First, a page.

> I've tried launching the experimental VS which uses the debug version to debug another experimental instance but it too has the same problem. procmon shows that visualD.pdb isn't even searched for(at least it's now showing up).
> 
> This is all with debug coff as there is no pdb in for the standard debug.
> 
> Here's a link to the pdb.
> 
> https://ufile.io/eprlv
> 
> Maybe you can run dumpbin /headers on yours and see if errors out or not. If not, then it is something in the generation of it on my side(is it using cv2pdb(207,872 bytes?)).
> 
> Thanks.

dumpbin cannot display PDB files. You can use cvdump.exe from https://github.com/Microsoft/microsoft-pdb/tree/master/cvdump to do this. Your pdb file looks alright.

If you compile "Debug COFF32" conversion with cv2pdb should not be done, I guess it won't even be able to find any debug info.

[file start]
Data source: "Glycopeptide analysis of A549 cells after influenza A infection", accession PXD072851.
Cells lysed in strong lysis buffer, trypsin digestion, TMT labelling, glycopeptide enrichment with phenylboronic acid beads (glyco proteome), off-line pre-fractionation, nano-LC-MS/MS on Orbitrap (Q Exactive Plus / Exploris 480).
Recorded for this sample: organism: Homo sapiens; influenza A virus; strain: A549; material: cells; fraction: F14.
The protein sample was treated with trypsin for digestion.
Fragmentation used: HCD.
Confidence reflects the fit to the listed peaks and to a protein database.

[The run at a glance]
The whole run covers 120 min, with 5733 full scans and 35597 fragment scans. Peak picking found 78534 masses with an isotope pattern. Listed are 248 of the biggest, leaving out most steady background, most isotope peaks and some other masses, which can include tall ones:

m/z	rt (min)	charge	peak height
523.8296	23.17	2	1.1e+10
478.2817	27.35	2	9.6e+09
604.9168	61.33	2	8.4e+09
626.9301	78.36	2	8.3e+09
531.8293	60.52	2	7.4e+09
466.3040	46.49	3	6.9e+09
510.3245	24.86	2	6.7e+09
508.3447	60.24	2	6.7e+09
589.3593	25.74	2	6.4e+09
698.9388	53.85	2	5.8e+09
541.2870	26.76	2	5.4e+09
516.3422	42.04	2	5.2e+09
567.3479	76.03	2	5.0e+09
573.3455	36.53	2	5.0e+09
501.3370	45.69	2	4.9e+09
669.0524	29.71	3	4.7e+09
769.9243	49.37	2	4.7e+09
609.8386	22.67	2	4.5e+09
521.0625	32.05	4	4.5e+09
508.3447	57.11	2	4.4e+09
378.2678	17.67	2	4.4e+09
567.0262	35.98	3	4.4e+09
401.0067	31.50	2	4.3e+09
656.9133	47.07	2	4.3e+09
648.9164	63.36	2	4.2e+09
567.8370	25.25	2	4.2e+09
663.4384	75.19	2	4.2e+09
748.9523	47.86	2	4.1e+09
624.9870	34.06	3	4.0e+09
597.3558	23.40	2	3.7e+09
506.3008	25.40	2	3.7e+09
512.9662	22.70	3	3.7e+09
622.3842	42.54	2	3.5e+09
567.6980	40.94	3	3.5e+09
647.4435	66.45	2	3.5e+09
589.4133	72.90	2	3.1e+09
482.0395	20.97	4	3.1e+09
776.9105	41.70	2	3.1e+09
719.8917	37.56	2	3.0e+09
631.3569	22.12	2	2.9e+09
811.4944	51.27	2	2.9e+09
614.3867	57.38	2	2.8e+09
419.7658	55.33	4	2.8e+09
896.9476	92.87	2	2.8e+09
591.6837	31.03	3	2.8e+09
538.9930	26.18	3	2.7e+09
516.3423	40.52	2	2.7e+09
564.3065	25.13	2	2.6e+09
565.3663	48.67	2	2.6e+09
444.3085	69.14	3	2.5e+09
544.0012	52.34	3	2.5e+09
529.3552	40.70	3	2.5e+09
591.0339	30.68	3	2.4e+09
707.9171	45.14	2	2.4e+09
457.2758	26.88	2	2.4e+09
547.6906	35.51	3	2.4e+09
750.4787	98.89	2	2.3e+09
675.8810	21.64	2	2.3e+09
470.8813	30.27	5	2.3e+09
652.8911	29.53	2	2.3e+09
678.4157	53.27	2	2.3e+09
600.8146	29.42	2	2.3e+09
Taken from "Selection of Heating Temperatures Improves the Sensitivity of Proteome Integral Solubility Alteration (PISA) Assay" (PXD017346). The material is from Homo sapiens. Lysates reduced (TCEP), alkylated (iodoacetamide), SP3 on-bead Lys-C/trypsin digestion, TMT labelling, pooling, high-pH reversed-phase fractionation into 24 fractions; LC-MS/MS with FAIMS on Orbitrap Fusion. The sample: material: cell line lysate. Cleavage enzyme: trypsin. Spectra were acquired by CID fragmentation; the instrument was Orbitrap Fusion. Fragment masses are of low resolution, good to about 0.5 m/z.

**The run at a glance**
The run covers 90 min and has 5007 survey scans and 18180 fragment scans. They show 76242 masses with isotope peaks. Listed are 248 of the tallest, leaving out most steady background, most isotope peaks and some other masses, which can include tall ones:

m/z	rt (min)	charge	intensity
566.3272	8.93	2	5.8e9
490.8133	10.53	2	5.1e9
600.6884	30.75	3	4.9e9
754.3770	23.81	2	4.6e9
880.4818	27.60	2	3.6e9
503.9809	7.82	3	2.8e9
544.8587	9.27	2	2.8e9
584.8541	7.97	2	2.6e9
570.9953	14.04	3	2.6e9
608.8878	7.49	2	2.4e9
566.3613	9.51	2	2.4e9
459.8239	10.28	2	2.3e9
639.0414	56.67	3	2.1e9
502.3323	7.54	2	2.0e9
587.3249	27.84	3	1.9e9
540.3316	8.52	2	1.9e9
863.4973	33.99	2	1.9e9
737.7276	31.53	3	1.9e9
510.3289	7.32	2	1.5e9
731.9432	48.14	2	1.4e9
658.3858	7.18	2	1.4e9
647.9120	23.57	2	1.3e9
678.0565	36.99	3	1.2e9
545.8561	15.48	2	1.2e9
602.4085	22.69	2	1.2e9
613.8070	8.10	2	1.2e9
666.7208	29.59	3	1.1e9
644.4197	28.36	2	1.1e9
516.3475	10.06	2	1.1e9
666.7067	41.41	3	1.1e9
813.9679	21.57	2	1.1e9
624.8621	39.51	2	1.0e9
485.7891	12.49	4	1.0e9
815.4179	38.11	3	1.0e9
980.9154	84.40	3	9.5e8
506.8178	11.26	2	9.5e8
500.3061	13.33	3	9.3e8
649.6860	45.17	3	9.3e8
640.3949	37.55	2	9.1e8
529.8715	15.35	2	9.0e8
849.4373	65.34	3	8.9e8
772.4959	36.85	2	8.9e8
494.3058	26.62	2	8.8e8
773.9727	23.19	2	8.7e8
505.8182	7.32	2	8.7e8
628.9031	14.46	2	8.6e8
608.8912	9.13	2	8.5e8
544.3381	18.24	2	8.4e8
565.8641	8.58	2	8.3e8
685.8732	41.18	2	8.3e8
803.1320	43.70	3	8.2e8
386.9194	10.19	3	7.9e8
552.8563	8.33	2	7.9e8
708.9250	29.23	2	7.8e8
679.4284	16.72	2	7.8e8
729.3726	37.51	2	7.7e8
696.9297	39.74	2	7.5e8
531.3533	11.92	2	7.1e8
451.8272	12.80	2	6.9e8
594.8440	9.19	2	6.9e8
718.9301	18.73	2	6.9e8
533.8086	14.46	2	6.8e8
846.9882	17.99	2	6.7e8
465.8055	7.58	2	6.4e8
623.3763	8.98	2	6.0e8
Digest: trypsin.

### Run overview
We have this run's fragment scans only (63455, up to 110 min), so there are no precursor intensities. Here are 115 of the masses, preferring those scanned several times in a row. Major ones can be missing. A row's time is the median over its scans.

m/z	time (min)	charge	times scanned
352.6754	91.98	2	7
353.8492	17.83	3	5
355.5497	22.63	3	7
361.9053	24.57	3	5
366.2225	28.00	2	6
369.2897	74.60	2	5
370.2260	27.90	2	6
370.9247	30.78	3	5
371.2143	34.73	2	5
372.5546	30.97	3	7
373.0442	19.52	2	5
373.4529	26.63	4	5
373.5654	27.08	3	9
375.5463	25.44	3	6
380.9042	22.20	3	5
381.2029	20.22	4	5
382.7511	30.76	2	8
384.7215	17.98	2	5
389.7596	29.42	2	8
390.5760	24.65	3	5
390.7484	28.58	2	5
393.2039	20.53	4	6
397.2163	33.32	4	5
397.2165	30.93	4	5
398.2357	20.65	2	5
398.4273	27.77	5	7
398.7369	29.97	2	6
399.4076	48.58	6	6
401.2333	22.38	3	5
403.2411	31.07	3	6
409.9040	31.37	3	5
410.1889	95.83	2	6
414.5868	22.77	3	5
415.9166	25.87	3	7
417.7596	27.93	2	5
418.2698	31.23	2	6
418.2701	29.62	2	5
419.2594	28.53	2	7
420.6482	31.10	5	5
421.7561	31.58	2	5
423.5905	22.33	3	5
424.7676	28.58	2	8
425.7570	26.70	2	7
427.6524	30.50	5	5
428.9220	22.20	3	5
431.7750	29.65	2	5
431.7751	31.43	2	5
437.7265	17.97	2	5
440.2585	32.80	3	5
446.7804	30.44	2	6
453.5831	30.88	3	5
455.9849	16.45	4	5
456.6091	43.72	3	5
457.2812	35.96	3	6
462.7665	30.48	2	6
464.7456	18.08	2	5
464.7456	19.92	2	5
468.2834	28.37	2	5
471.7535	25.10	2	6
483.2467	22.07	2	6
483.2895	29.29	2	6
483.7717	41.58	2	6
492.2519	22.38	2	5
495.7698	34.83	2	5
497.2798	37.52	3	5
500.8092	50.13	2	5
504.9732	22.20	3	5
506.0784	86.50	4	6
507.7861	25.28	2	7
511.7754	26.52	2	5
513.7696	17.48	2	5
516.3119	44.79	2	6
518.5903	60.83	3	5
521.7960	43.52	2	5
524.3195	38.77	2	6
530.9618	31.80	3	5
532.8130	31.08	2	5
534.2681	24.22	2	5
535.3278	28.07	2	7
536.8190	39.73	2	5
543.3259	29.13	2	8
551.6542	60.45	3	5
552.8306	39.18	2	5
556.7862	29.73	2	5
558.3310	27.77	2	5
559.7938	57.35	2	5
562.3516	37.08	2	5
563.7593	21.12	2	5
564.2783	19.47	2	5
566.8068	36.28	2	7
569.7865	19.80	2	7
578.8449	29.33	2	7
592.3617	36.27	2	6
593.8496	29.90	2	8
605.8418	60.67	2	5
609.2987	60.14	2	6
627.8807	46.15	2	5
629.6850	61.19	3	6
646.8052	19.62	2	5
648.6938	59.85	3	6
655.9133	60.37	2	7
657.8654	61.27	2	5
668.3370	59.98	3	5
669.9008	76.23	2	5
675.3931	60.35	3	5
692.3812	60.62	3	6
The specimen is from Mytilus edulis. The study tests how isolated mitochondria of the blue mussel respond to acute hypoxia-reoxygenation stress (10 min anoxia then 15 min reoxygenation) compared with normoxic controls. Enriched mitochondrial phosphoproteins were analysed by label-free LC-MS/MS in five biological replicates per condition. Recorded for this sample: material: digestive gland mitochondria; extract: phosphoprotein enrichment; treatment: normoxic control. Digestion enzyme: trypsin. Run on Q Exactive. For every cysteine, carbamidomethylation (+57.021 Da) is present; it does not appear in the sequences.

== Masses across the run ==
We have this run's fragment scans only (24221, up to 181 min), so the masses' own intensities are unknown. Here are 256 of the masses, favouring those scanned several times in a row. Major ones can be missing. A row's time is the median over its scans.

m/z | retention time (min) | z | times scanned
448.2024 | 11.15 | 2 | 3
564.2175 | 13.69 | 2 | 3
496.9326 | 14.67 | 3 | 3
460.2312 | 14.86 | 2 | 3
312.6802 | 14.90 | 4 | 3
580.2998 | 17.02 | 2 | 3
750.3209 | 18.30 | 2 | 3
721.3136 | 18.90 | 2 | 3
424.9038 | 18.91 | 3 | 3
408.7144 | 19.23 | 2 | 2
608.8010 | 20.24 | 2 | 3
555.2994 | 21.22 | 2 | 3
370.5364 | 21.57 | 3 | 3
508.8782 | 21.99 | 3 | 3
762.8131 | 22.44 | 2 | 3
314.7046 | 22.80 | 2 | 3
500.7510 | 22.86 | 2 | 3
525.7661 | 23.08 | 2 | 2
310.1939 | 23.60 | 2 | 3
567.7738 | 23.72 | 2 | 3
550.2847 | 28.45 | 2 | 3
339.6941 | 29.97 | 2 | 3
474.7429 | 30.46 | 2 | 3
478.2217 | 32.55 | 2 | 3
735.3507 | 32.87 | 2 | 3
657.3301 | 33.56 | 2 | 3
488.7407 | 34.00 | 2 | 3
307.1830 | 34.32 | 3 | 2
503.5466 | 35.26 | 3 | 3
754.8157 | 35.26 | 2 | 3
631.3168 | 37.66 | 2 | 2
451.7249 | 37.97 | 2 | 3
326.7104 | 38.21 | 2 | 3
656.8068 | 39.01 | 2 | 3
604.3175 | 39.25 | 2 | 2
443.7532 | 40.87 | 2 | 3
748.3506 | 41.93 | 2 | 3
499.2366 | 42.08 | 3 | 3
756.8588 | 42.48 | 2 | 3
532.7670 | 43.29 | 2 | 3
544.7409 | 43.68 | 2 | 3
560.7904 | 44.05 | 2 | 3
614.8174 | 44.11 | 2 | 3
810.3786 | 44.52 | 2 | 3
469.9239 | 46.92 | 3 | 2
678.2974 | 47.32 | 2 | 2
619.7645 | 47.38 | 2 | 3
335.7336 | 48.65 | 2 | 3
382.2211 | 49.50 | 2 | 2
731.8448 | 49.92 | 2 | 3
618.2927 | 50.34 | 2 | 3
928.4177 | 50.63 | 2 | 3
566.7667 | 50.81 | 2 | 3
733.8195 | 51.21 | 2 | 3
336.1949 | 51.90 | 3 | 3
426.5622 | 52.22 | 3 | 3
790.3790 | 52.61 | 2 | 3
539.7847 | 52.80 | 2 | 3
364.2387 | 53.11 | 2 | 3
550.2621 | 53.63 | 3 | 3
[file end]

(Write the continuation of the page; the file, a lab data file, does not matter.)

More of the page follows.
The "Debug" configuration should create the PDB file with cv2pdb, but this might depend on the selected debug engine. mago understands the old CodeView information, so conversion is done only done for the VS debug engine (if "run cv2pdb" is configured to "if recommended for selected debug engine").

Whether you use the release or debug version of Visual D for the debugger devenv instance should not make a difference. You even don't need Visual D at all to use the debugger. IIRC only the expressions for the "Auto" window are supplied by Visual D.

Please double-check the module window. Is visuald.dll actually loaded from the path that you expect? Can you use explicit "Load Symbols" on it?

If I remember correctly, you only have VS2017 installed. I have some older versions of VS installed, too. Maybe there is still some component needed from older installations. I'll try to verify that...
August 16
Update:

When attaching I noticed that it was set to automatic(Managed) and switch it to native and now I do get a listing for VisualD.dll


	VisualD.dll	C:\Program Files (x86)\VisualD\VisualD.dll	N/A	Yes	Cannot find or open the PDB file.		149	0.45.1-rc2	12/31/1969 7:00 PM	10000000-1030E000	[18000] devenv.exe